Is EA “family friendly”? Why does it matter?Within the EA movement I’ve sometimes encountered a fairly dismissive attitude to parenthood in the abstract. Sometimes the best on offer is a sort of resigned tolerance, with EA’s advocating we not “shun” people just for having children. At other times I’ve seen parenthood characterised as foolish, selfish or both, to be discouraged with great zeal. I genuinely wonder where this hostility comes from. Is it simply that the hostile attitudes I’ve encountered have been expressed by people quite early in their lives? The onset of a desire to have a family may post-date one’s third decade (creating difficulties for the half of our species with a limited reproductive lifespan). Possibly it’s so prevalent because in our society women are more likely to express a desire for children than men are, and men dominate some internet EA conversations.
I hope these attitudes aren’t representative. Providing some counter evidence is that since announcing that we are expecting a baby, my husband Toby and I have both experienced a universally warm and excited response from friends and colleagues in the EA community. I’m reasonably sure – and I certainly hope – they aren’t just deciding not to shun us.
I think it’s vital that as a movement, EA enthusiastically embraces parents and potential parents. In order to spread EA values, and to build a robust movement, these values must be tenable as part of a whole life. We are not machines who can spend every waking moment working or earning money to give. We are not able to ignore our fundamental needs in order to eliminate the needs that divert us from spending every moment maximising our actions to a single goal. We need to take into account our psychological needs as we set the goals and paths for our lives.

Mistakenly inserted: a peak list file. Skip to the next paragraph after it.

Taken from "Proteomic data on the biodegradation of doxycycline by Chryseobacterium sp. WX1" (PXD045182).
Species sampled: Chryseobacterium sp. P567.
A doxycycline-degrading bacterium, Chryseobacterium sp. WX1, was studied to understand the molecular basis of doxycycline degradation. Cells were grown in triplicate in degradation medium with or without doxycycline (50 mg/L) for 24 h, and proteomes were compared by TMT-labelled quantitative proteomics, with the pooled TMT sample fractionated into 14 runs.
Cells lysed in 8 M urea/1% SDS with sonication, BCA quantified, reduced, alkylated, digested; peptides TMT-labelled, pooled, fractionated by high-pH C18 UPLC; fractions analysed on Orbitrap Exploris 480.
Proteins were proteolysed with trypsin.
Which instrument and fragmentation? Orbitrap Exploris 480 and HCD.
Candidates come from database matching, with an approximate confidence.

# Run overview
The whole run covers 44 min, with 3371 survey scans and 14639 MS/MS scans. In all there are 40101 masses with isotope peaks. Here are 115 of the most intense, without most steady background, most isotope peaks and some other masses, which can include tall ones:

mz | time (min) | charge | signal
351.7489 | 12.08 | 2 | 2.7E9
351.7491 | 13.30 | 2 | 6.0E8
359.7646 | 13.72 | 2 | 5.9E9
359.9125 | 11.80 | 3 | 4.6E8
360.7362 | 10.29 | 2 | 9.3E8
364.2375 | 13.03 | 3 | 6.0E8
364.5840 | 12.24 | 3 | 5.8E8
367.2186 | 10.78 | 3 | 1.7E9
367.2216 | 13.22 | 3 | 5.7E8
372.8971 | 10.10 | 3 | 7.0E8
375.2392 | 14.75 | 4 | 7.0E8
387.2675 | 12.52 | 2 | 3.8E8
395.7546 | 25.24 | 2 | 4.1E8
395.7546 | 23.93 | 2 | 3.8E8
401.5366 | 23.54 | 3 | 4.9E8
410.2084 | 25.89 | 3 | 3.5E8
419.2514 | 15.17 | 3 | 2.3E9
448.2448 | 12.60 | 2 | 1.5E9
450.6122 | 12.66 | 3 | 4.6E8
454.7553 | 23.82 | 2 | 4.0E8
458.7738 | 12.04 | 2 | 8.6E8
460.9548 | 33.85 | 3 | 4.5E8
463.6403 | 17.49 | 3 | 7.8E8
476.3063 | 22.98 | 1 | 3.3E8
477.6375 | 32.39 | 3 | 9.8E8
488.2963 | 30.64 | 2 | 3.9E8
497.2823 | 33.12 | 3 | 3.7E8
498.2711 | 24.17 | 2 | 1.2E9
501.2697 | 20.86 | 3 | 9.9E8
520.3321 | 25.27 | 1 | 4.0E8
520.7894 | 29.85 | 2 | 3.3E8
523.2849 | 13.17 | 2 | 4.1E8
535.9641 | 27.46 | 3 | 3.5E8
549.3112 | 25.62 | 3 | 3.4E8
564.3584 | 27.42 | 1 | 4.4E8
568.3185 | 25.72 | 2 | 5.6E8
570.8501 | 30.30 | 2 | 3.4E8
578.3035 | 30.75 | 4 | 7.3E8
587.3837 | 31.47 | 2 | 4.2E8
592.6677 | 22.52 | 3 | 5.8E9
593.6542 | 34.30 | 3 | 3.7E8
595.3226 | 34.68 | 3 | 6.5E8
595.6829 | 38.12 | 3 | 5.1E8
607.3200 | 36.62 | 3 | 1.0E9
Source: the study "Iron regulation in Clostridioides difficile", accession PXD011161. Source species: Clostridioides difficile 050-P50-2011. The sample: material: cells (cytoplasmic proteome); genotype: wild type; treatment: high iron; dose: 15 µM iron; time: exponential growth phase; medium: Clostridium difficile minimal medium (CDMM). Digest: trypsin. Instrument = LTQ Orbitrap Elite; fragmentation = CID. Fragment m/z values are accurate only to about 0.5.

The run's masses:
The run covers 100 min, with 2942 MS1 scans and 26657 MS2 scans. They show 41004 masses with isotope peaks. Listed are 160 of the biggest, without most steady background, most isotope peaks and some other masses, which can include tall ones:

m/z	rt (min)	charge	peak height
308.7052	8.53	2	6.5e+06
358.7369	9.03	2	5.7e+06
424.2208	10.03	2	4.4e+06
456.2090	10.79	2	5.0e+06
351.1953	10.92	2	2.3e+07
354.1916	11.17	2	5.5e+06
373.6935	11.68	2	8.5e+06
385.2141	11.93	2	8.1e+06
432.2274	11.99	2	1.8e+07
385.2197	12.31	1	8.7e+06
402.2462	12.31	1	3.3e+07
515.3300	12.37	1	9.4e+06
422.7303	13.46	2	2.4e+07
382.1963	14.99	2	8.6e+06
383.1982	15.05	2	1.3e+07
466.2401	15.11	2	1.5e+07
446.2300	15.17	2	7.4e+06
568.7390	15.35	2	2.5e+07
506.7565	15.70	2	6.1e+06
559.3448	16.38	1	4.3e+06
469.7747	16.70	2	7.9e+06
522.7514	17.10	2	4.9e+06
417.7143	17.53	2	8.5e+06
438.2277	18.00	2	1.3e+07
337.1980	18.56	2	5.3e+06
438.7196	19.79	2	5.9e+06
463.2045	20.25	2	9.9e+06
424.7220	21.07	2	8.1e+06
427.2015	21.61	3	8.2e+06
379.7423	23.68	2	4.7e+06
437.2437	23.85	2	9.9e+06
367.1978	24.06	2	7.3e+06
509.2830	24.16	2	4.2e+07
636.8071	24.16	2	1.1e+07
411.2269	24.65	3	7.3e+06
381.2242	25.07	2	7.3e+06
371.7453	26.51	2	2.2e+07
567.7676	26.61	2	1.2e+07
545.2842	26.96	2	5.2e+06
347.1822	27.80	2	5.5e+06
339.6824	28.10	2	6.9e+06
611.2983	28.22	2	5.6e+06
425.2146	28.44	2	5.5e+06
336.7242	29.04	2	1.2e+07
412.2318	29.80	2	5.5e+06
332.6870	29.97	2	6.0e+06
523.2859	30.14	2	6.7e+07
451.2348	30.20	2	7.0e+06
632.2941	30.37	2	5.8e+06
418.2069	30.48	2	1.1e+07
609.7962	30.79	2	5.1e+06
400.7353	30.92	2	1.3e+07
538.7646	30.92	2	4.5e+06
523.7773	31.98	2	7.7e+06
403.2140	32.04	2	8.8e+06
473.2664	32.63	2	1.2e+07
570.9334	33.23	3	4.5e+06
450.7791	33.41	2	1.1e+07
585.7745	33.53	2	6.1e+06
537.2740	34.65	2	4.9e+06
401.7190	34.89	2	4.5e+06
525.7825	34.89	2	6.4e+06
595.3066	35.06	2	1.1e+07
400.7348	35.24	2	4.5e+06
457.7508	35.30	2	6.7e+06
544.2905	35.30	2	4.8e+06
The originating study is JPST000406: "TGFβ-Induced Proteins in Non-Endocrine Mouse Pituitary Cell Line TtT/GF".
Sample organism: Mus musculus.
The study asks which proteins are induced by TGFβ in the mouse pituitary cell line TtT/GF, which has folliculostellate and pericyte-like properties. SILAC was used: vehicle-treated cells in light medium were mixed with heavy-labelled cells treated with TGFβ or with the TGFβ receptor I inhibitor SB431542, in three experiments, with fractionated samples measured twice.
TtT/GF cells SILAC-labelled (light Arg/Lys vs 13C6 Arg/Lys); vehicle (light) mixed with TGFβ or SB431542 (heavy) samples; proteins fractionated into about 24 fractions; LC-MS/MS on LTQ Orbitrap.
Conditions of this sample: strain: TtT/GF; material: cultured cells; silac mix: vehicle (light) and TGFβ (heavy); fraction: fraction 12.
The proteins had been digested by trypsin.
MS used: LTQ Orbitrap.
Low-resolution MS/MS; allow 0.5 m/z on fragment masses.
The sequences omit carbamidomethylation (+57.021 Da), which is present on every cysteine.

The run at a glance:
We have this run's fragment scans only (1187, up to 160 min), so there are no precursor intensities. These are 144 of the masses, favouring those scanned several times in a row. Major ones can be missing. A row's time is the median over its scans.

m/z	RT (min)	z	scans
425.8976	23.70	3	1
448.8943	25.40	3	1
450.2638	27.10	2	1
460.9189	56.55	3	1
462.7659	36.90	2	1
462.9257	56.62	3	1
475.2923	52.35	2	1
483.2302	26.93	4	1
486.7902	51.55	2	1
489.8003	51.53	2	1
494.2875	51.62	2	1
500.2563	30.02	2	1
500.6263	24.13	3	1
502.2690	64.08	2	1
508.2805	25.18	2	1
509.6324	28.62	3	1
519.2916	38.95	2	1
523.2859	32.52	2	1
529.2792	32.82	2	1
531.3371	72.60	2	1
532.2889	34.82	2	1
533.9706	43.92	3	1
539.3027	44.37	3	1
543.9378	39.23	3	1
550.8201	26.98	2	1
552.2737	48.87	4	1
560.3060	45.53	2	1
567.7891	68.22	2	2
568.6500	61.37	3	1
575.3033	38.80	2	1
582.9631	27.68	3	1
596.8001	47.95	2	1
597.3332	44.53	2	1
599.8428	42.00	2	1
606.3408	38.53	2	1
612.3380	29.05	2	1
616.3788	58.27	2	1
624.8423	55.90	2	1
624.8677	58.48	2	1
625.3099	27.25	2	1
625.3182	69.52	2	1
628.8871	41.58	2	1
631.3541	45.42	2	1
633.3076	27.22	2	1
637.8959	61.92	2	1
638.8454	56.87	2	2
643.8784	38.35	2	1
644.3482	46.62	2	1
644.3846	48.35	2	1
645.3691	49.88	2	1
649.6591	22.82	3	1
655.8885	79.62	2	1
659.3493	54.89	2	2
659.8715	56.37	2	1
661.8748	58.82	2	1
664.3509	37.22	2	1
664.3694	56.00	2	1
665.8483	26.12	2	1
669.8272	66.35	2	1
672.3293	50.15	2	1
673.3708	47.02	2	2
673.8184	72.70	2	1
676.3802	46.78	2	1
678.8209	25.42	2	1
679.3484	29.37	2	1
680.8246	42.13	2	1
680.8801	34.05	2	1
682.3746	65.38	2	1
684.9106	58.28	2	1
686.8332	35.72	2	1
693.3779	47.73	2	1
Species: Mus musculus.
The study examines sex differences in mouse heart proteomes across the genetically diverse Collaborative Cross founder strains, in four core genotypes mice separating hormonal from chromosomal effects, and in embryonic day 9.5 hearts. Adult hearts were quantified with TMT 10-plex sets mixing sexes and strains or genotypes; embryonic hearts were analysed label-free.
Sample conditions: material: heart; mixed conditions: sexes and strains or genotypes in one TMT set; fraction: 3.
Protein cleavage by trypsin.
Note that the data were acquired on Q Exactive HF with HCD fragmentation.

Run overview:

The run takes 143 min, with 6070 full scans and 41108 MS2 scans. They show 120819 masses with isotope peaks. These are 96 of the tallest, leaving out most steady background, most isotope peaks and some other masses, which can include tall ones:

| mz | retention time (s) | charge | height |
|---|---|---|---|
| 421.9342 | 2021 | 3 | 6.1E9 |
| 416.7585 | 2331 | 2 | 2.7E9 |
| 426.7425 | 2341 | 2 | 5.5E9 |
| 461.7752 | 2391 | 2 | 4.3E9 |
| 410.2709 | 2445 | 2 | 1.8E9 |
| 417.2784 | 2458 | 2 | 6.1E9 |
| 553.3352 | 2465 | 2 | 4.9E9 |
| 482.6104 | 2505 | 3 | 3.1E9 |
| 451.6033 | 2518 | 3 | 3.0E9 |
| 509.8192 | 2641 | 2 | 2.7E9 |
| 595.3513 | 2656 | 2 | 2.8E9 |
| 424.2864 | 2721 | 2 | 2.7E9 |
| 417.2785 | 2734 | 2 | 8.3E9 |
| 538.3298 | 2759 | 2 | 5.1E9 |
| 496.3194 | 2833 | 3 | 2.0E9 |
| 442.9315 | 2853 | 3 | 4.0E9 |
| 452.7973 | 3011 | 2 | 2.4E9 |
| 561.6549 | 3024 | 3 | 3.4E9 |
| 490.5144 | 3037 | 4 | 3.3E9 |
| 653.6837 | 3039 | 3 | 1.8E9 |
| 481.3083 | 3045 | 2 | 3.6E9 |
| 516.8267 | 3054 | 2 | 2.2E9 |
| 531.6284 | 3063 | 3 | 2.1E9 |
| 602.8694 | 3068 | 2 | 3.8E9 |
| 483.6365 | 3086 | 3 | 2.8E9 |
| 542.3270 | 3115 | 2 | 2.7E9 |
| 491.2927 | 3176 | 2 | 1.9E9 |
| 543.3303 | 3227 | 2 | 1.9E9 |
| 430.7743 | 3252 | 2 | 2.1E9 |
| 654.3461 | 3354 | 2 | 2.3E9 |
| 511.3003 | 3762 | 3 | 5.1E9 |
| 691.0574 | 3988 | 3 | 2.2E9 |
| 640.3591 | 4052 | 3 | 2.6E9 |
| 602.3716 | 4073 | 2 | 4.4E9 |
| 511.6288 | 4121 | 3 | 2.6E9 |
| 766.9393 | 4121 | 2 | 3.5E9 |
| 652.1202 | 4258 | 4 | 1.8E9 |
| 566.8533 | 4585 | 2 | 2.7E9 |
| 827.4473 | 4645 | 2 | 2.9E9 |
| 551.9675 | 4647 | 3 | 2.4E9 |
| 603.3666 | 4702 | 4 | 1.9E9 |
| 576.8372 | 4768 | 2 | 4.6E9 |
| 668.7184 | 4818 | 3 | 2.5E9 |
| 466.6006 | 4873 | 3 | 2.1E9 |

Finally, I believe we need to recognise that to understand and engage with our complex world, we need to encompass a range of experiences and perspectives. Recent criticisms of the EA movement have raised the concern that we risk cultivating a monoculture. Parenthood is only one variance we can embrace: education, gender, ethnicity are several others, as we continue to build a movement that really does strive to achieve the best it can in the world.
1] http://www.lv.com/life-insurance/useful-information/cost-of-a-child, Accessed: 19 Jan 2014]
 For instance, more than £50,000 of their figure assumes parents will be pay university fees for their adult offspring (rather than take a universally available fee loan, repayable when their earnings reach a threshold which is currently set above median wage).
 Harford, Tim (presenter) More or Less (audio podcast) 2014, Jan 31. Retrieved from http://www.bbc.co.uk/podcasts/series/moreorless/all [Accessed: 31 Mar 2014]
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 As advocates for increased welfare support in the UK, we might expect the JRF to have some bias when deciding which costs to include as a ‘minimum’.
 Caplan B, Selfish Reasons to Have More Kids: Why Being a Great Parent is Less Work and More Fun Than You Think Basic Books, 2011
 Training as a doctor has also involved some even less pleasant things, but its been suggested to me that most people don’t enjoy reading about them in essays like this.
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Thanks to Michelle Hutchinson and Toby Ord for their useful feedback on earlier drafts of this piece.